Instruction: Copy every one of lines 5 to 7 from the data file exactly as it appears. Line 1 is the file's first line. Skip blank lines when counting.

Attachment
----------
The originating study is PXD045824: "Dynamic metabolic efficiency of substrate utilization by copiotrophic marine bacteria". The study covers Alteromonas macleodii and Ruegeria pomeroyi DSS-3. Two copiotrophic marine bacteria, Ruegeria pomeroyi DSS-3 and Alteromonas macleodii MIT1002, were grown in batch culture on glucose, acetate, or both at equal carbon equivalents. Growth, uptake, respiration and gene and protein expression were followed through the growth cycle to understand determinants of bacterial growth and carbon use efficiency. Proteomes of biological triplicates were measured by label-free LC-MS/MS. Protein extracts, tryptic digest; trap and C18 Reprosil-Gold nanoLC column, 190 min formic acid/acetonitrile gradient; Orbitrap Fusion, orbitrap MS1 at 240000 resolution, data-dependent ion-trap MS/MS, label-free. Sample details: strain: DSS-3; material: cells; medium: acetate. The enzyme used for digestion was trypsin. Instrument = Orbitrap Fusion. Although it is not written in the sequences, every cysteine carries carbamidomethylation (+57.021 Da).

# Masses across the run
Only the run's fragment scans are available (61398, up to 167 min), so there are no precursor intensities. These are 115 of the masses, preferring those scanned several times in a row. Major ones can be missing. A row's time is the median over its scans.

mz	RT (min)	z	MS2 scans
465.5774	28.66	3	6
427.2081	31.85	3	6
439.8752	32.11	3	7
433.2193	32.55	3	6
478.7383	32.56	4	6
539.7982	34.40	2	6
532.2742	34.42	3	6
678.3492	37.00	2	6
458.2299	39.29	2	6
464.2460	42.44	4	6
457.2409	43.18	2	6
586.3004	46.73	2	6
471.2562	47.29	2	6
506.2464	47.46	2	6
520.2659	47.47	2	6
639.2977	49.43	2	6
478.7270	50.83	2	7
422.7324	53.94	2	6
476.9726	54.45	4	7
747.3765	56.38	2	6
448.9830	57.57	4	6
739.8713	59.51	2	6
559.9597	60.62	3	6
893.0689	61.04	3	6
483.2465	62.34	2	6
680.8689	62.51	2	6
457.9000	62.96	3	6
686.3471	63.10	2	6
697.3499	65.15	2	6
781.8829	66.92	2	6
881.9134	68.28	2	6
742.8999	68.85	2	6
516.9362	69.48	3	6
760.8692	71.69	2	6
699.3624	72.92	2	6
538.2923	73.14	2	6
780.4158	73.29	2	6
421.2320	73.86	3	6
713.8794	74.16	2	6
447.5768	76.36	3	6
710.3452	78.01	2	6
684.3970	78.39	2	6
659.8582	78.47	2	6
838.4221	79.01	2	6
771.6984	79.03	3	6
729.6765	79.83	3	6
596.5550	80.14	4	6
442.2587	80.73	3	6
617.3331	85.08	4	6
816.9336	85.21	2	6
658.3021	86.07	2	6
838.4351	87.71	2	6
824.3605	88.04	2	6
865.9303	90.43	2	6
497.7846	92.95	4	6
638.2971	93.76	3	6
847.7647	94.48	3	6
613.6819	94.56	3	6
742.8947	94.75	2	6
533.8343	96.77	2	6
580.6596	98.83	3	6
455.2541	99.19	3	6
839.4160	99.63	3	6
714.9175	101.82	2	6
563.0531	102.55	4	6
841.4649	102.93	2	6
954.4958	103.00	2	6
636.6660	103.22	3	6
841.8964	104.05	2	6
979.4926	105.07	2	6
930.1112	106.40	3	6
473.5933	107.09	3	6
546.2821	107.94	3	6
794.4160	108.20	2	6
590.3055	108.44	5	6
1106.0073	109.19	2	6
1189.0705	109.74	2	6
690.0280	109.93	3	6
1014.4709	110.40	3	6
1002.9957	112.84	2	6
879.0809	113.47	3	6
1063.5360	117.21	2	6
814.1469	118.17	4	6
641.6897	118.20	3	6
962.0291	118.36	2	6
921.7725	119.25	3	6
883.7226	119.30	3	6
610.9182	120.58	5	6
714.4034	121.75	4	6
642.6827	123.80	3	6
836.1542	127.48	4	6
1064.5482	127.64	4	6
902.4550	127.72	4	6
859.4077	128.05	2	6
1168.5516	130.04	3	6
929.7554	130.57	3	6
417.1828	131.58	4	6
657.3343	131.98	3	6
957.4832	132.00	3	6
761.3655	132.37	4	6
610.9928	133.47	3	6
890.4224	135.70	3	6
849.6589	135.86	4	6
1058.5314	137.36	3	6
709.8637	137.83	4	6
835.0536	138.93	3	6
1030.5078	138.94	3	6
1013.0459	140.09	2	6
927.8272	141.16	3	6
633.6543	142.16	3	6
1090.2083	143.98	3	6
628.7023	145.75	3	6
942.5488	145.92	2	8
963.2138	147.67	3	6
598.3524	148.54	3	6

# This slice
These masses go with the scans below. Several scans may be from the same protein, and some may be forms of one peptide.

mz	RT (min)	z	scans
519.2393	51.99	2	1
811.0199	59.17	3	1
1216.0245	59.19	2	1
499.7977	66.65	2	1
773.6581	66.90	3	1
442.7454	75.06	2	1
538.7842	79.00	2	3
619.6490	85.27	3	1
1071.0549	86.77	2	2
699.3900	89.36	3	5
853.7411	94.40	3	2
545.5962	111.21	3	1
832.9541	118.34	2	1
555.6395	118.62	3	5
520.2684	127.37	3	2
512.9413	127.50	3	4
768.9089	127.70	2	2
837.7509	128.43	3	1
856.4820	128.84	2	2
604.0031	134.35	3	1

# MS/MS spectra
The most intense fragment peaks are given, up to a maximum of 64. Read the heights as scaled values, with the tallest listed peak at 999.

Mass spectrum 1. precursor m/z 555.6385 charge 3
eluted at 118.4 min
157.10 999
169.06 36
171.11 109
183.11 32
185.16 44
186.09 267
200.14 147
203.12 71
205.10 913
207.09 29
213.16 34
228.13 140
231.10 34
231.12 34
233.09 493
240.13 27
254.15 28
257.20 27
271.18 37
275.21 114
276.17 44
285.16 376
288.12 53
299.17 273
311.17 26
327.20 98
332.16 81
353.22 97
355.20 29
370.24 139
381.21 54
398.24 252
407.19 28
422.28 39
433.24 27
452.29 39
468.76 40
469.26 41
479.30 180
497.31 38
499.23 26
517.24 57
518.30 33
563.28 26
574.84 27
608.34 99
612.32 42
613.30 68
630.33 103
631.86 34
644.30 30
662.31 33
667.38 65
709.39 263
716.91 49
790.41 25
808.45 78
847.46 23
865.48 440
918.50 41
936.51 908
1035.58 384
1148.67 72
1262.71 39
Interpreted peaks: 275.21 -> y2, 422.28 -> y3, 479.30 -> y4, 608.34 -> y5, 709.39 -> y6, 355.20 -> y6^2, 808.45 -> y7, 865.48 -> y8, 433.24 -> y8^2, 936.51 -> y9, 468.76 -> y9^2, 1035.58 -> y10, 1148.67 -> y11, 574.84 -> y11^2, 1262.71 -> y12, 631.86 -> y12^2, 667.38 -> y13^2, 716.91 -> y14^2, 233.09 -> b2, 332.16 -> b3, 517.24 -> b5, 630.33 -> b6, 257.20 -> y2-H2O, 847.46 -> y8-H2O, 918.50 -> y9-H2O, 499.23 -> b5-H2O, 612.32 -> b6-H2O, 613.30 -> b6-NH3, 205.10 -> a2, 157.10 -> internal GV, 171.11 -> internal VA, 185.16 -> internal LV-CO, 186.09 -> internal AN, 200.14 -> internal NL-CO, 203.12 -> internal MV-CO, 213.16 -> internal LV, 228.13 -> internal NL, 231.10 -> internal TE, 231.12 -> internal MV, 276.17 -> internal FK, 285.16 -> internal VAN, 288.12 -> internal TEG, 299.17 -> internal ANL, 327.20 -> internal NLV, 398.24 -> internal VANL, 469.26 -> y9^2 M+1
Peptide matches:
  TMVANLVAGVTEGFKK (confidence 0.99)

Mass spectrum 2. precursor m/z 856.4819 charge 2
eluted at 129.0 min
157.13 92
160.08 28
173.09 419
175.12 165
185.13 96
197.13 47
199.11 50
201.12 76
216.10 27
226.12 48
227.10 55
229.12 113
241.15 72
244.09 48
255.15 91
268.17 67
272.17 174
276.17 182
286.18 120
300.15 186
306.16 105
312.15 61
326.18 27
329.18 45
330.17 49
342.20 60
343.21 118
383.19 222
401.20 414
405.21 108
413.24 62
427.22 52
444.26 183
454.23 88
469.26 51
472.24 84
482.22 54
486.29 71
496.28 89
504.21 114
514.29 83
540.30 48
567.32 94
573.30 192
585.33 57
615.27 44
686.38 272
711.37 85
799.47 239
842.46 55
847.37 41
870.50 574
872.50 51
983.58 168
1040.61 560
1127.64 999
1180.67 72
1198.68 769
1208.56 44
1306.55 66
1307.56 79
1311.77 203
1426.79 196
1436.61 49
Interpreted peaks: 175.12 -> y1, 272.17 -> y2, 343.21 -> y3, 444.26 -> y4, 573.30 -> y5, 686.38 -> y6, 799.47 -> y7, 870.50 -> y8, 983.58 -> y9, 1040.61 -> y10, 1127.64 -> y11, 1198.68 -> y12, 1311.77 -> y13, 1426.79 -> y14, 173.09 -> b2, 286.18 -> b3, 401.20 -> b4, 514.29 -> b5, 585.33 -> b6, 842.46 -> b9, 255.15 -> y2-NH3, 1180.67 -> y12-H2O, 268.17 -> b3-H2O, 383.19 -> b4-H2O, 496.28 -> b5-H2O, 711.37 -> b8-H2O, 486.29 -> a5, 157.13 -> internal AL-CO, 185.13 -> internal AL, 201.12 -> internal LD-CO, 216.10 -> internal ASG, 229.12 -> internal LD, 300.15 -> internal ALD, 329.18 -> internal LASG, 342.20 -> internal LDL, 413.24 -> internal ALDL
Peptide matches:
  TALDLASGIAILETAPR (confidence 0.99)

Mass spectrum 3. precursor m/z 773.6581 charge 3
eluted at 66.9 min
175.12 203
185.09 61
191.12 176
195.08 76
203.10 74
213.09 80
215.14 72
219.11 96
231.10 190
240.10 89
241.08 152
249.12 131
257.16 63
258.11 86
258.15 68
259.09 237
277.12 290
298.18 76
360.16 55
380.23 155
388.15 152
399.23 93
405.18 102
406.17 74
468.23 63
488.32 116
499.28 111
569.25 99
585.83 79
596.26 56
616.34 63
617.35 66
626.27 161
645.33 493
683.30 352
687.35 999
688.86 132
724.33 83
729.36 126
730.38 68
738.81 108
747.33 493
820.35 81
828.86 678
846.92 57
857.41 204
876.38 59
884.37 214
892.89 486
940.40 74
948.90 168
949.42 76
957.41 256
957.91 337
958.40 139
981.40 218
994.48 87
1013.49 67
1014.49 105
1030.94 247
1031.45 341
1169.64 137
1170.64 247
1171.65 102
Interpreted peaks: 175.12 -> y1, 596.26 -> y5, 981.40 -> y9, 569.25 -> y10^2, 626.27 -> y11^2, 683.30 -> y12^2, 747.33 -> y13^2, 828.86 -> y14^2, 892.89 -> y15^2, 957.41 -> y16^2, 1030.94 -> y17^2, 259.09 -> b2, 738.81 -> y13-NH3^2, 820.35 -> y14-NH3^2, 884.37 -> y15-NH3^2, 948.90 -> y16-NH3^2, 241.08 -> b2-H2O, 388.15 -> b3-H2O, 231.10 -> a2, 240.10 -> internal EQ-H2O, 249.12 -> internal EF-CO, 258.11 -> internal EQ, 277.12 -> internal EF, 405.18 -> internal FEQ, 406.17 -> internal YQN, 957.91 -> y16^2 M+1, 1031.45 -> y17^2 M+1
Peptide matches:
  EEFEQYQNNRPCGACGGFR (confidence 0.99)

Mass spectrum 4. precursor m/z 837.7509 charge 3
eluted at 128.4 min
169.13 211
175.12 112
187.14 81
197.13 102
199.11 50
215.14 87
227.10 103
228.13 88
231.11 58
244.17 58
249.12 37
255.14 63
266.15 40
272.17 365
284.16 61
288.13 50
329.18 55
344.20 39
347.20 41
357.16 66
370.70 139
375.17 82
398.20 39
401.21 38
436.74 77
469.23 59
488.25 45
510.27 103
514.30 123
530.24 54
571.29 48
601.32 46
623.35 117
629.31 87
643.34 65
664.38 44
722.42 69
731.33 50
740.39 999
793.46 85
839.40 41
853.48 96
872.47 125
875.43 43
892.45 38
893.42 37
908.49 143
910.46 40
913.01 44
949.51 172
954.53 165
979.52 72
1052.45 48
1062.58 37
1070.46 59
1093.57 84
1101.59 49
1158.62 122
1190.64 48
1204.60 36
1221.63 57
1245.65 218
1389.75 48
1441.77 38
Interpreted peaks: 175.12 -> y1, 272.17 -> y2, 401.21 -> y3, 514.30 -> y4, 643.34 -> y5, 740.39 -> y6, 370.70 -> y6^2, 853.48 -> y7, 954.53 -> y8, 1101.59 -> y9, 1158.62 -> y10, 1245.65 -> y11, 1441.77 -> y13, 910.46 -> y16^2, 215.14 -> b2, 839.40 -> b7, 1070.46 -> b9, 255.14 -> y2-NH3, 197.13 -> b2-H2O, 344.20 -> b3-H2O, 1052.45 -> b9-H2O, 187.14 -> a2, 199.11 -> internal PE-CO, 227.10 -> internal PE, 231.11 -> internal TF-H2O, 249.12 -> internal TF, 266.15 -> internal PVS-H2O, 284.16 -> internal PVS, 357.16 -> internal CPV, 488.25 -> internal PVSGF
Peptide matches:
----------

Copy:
465.5774	28.66	3	6
427.2081	31.85	3	6
439.8752	32.11	3	7